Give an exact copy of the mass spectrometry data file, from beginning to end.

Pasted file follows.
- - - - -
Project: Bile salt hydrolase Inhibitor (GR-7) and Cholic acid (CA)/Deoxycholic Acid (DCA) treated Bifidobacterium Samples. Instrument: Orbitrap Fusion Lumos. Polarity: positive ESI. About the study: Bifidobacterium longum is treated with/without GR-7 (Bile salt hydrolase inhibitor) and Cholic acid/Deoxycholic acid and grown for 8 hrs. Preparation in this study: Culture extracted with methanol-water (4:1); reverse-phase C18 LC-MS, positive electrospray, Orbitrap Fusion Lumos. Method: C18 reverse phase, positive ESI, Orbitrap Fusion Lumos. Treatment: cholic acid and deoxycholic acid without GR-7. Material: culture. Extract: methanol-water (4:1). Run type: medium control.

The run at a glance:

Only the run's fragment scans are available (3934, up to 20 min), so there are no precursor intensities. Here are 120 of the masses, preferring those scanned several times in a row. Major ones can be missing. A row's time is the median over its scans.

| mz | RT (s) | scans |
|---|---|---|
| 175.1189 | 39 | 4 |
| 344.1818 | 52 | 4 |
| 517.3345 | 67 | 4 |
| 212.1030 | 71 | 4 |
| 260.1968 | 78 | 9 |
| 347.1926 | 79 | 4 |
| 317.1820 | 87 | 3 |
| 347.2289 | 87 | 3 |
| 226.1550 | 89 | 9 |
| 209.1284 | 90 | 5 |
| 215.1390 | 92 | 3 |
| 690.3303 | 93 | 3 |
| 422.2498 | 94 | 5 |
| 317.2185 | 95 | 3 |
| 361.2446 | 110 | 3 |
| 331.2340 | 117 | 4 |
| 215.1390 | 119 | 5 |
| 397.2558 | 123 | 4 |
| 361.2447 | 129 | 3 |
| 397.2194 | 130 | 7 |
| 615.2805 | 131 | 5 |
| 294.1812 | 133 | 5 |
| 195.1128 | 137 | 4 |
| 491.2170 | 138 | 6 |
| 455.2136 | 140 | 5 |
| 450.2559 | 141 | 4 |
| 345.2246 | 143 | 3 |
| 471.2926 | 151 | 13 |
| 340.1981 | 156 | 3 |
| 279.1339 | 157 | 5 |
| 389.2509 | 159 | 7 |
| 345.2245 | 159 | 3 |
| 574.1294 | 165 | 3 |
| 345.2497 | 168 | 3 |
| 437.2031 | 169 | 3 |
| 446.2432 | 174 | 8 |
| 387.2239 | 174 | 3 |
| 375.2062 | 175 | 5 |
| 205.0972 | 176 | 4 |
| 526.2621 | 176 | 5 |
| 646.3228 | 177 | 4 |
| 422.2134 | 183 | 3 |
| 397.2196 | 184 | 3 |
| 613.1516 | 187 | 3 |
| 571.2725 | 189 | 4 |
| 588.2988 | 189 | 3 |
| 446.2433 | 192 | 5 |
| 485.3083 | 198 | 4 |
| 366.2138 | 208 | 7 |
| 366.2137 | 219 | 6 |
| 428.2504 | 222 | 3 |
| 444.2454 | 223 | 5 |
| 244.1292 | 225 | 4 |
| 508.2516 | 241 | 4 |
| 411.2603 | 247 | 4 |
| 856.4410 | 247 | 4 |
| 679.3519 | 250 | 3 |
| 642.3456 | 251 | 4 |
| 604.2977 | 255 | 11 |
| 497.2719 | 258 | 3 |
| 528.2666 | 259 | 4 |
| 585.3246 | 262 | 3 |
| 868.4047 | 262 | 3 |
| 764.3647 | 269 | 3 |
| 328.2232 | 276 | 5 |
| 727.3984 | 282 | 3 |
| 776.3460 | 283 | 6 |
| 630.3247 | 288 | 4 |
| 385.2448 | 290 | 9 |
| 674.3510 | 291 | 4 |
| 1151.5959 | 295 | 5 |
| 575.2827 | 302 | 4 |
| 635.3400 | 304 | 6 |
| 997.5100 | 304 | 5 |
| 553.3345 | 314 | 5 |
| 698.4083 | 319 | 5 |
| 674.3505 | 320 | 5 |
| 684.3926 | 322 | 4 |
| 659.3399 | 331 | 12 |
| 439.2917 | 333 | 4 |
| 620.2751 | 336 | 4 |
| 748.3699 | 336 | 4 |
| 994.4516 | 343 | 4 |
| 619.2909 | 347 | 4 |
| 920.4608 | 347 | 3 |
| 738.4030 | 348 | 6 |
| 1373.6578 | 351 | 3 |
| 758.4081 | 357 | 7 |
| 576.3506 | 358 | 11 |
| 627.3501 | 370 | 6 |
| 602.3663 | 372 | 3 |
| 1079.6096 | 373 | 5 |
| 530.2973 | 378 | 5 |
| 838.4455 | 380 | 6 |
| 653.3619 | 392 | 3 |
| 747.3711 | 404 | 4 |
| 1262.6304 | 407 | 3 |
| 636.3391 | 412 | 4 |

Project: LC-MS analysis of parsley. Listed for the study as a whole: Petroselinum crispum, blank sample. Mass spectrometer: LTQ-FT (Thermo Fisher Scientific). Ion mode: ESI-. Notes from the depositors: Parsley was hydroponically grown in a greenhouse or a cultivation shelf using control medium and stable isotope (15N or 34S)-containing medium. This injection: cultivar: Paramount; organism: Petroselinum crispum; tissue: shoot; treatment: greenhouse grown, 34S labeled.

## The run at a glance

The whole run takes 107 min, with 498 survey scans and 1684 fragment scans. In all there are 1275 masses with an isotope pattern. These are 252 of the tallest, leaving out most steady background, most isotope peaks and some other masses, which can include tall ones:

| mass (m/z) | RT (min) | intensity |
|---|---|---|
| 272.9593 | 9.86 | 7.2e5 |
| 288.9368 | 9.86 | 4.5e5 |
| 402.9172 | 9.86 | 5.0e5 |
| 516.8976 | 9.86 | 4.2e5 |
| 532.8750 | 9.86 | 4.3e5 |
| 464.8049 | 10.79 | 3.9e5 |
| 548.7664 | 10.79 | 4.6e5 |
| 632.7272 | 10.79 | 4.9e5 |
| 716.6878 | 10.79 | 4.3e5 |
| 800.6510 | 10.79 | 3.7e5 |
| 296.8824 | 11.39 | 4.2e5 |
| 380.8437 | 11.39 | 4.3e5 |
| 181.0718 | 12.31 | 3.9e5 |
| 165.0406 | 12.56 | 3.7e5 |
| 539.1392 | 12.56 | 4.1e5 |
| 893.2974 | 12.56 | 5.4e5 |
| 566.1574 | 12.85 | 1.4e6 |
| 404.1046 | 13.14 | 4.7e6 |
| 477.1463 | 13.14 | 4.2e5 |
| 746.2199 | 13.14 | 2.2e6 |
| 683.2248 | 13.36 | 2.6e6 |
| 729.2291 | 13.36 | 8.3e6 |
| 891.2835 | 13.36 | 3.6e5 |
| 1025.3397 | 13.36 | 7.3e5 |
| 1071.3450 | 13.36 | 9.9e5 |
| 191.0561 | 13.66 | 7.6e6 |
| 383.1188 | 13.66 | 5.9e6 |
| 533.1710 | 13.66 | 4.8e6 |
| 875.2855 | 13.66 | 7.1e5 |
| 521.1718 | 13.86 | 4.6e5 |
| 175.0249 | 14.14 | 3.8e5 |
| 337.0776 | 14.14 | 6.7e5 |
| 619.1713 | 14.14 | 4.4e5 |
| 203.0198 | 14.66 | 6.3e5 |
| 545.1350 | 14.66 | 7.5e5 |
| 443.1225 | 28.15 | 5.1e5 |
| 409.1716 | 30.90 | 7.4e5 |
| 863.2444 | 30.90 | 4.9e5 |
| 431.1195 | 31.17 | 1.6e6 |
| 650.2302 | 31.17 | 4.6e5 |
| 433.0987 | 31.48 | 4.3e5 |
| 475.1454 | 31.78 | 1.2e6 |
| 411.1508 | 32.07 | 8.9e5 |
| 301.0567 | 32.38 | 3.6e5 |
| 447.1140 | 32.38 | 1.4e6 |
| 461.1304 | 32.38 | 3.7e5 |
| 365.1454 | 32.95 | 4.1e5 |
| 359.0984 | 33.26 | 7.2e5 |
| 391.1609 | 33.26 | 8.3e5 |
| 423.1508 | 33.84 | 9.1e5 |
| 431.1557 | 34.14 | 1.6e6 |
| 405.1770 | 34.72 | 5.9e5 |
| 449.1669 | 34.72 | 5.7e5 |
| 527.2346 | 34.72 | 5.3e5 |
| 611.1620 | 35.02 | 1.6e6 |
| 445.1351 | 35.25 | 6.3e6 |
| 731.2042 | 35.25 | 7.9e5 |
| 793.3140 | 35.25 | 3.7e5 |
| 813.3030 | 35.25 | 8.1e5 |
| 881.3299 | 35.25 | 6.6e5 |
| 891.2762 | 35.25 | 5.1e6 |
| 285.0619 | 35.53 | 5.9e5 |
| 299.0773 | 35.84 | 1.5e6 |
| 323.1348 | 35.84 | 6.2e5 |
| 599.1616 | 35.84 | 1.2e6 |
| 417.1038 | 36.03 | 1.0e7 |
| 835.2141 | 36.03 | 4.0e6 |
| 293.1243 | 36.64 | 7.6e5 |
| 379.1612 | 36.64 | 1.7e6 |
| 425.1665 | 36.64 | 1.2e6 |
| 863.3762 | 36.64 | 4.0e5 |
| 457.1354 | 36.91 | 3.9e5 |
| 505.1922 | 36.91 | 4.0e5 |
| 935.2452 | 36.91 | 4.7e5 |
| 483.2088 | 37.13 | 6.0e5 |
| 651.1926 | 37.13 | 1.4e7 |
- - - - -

Project: Bile salt hydrolase Inhibitor (GR-7) and Cholic acid (CA)/Deoxycholic Acid (DCA) treated Bifidobacterium Samples. Instrument: Orbitrap Fusion Lumos. Polarity: positive ESI. About the study: Bifidobacterium longum is treated with/without GR-7 (Bile salt hydrolase inhibitor) and Cholic acid/Deoxycholic acid and grown for 8 hrs. Preparation in this study: Culture extracted with methanol-water (4:1); reverse-phase C18 LC-MS, positive electrospray, Orbitrap Fusion Lumos. Method: C18 reverse phase, positive ESI, Orbitrap Fusion Lumos. Treatment: cholic acid and deoxycholic acid without GR-7. Material: culture. Extract: methanol-water (4:1). Run type: medium control.

The run at a glance:

Only the run's fragment scans are available (3934, up to 20 min), so there are no precursor intensities. Here are 120 of the masses, preferring those scanned several times in a row. Major ones can be missing. A row's time is the median over its scans.

| mz | RT (s) | scans |
|---|---|---|
| 175.1189 | 39 | 4 |
| 344.1818 | 52 | 4 |
| 517.3345 | 67 | 4 |
| 212.1030 | 71 | 4 |
| 260.1968 | 78 | 9 |
| 347.1926 | 79 | 4 |
| 317.1820 | 87 | 3 |
| 347.2289 | 87 | 3 |
| 226.1550 | 89 | 9 |
| 209.1284 | 90 | 5 |
| 215.1390 | 92 | 3 |
| 690.3303 | 93 | 3 |
| 422.2498 | 94 | 5 |
| 317.2185 | 95 | 3 |
| 361.2446 | 110 | 3 |
| 331.2340 | 117 | 4 |
| 215.1390 | 119 | 5 |
| 397.2558 | 123 | 4 |
| 361.2447 | 129 | 3 |
| 397.2194 | 130 | 7 |
| 615.2805 | 131 | 5 |
| 294.1812 | 133 | 5 |
| 195.1128 | 137 | 4 |
| 491.2170 | 138 | 6 |
| 455.2136 | 140 | 5 |
| 450.2559 | 141 | 4 |
| 345.2246 | 143 | 3 |
| 471.2926 | 151 | 13 |
| 340.1981 | 156 | 3 |
| 279.1339 | 157 | 5 |
| 389.2509 | 159 | 7 |
| 345.2245 | 159 | 3 |
| 574.1294 | 165 | 3 |
| 345.2497 | 168 | 3 |
| 437.2031 | 169 | 3 |
| 446.2432 | 174 | 8 |
| 387.2239 | 174 | 3 |
| 375.2062 | 175 | 5 |
| 205.0972 | 176 | 4 |
| 526.2621 | 176 | 5 |
| 646.3228 | 177 | 4 |
| 422.2134 | 183 | 3 |
| 397.2196 | 184 | 3 |
| 613.1516 | 187 | 3 |
| 571.2725 | 189 | 4 |
| 588.2988 | 189 | 3 |
| 446.2433 | 192 | 5 |
| 485.3083 | 198 | 4 |
| 366.2138 | 208 | 7 |
| 366.2137 | 219 | 6 |
| 428.2504 | 222 | 3 |
| 444.2454 | 223 | 5 |
| 244.1292 | 225 | 4 |
| 508.2516 | 241 | 4 |
| 411.2603 | 247 | 4 |
| 856.4410 | 247 | 4 |
| 679.3519 | 250 | 3 |
| 642.3456 | 251 | 4 |
| 604.2977 | 255 | 11 |
| 497.2719 | 258 | 3 |
| 528.2666 | 259 | 4 |
| 585.3246 | 262 | 3 |
| 868.4047 | 262 | 3 |
| 764.3647 | 269 | 3 |
| 328.2232 | 276 | 5 |
| 727.3984 | 282 | 3 |
| 776.3460 | 283 | 6 |
| 630.3247 | 288 | 4 |
| 385.2448 | 290 | 9 |
| 674.3510 | 291 | 4 |
| 1151.5959 | 295 | 5 |
| 575.2827 | 302 | 4 |
| 635.3400 | 304 | 6 |
| 997.5100 | 304 | 5 |
| 553.3345 | 314 | 5 |
| 698.4083 | 319 | 5 |
| 674.3505 | 320 | 5 |
| 684.3926 | 322 | 4 |
| 659.3399 | 331 | 12 |
| 439.2917 | 333 | 4 |
| 620.2751 | 336 | 4 |
| 748.3699 | 336 | 4 |
| 994.4516 | 343 | 4 |
| 619.2909 | 347 | 4 |
| 920.4608 | 347 | 3 |
| 738.4030 | 348 | 6 |
| 1373.6578 | 351 | 3 |
| 758.4081 | 357 | 7 |
| 576.3506 | 358 | 11 |
| 627.3501 | 370 | 6 |
| 602.3663 | 372 | 3 |
| 1079.6096 | 373 | 5 |
| 530.2973 | 378 | 5 |
| 838.4455 | 380 | 6 |
| 653.3619 | 392 | 3 |
| 747.3711 | 404 | 4 |
| 1262.6304 | 407 | 3 |
| 636.3391 | 412 | 4 |

Project: LC-MS analysis of parsley. Listed for the study as a whole: Petroselinum crispum, blank sample. Mass spectrometer: LTQ-FT (Thermo Fisher Scientific). Ion mode: ESI-. Notes from the depositors: Parsley was hydroponically grown in a greenhouse or a cultivation shelf using control medium and stable isotope (15N or 34S)-containing medium. This injection: cultivar: Paramount; organism: Petroselinum crispum; tissue: shoot; treatment: greenhouse grown, 34S labeled.

## The run at a glance

The whole run takes 107 min, with 498 survey scans and 1684 fragment scans. In all there are 1275 masses with an isotope pattern. These are 252 of the tallest, leaving out most steady background, most isotope peaks and some other masses, which can include tall ones:

| mass (m/z) | RT (min) | intensity |
|---|---|---|
| 272.9593 | 9.86 | 7.2e5 |
| 288.9368 | 9.86 | 4.5e5 |
| 402.9172 | 9.86 | 5.0e5 |
| 516.8976 | 9.86 | 4.2e5 |
| 532.8750 | 9.86 | 4.3e5 |
| 464.8049 | 10.79 | 3.9e5 |
| 548.7664 | 10.79 | 4.6e5 |
| 632.7272 | 10.79 | 4.9e5 |
| 716.6878 | 10.79 | 4.3e5 |
| 800.6510 | 10.79 | 3.7e5 |
| 296.8824 | 11.39 | 4.2e5 |
| 380.8437 | 11.39 | 4.3e5 |
| 181.0718 | 12.31 | 3.9e5 |
| 165.0406 | 12.56 | 3.7e5 |
| 539.1392 | 12.56 | 4.1e5 |
| 893.2974 | 12.56 | 5.4e5 |
| 566.1574 | 12.85 | 1.4e6 |
| 404.1046 | 13.14 | 4.7e6 |
| 477.1463 | 13.14 | 4.2e5 |
| 746.2199 | 13.14 | 2.2e6 |
| 683.2248 | 13.36 | 2.6e6 |
| 729.2291 | 13.36 | 8.3e6 |
| 891.2835 | 13.36 | 3.6e5 |
| 1025.3397 | 13.36 | 7.3e5 |
| 1071.3450 | 13.36 | 9.9e5 |
| 191.0561 | 13.66 | 7.6e6 |
| 383.1188 | 13.66 | 5.9e6 |
| 533.1710 | 13.66 | 4.8e6 |
| 875.2855 | 13.66 | 7.1e5 |
| 521.1718 | 13.86 | 4.6e5 |
| 175.0249 | 14.14 | 3.8e5 |
| 337.0776 | 14.14 | 6.7e5 |
| 619.1713 | 14.14 | 4.4e5 |
| 203.0198 | 14.66 | 6.3e5 |
| 545.1350 | 14.66 | 7.5e5 |
| 443.1225 | 28.15 | 5.1e5 |
| 409.1716 | 30.90 | 7.4e5 |
| 863.2444 | 30.90 | 4.9e5 |
| 431.1195 | 31.17 | 1.6e6 |
| 650.2302 | 31.17 | 4.6e5 |
| 433.0987 | 31.48 | 4.3e5 |
| 475.1454 | 31.78 | 1.2e6 |
| 411.1508 | 32.07 | 8.9e5 |
| 301.0567 | 32.38 | 3.6e5 |
| 447.1140 | 32.38 | 1.4e6 |
| 461.1304 | 32.38 | 3.7e5 |
| 365.1454 | 32.95 | 4.1e5 |
| 359.0984 | 33.26 | 7.2e5 |
| 391.1609 | 33.26 | 8.3e5 |
| 423.1508 | 33.84 | 9.1e5 |
| 431.1557 | 34.14 | 1.6e6 |
| 405.1770 | 34.72 | 5.9e5 |
| 449.1669 | 34.72 | 5.7e5 |
| 527.2346 | 34.72 | 5.3e5 |
| 611.1620 | 35.02 | 1.6e6 |
| 445.1351 | 35.25 | 6.3e6 |
| 731.2042 | 35.25 | 7.9e5 |
| 793.3140 | 35.25 | 3.7e5 |
| 813.3030 | 35.25 | 8.1e5 |
| 881.3299 | 35.25 | 6.6e5 |
| 891.2762 | 35.25 | 5.1e6 |
| 285.0619 | 35.53 | 5.9e5 |
| 299.0773 | 35.84 | 1.5e6 |
| 323.1348 | 35.84 | 6.2e5 |
| 599.1616 | 35.84 | 1.2e6 |
| 417.1038 | 36.03 | 1.0e7 |
| 835.2141 | 36.03 | 4.0e6 |
| 293.1243 | 36.64 | 7.6e5 |
| 379.1612 | 36.64 | 1.7e6 |
| 425.1665 | 36.64 | 1.2e6 |
| 863.3762 | 36.64 | 4.0e5 |
| 457.1354 | 36.91 | 3.9e5 |
| 505.1922 | 36.91 | 4.0e5 |
| 935.2452 | 36.91 | 4.7e5 |
| 483.2088 | 37.13 | 6.0e5 |
| 651.1926 | 37.13 | 1.4e7 |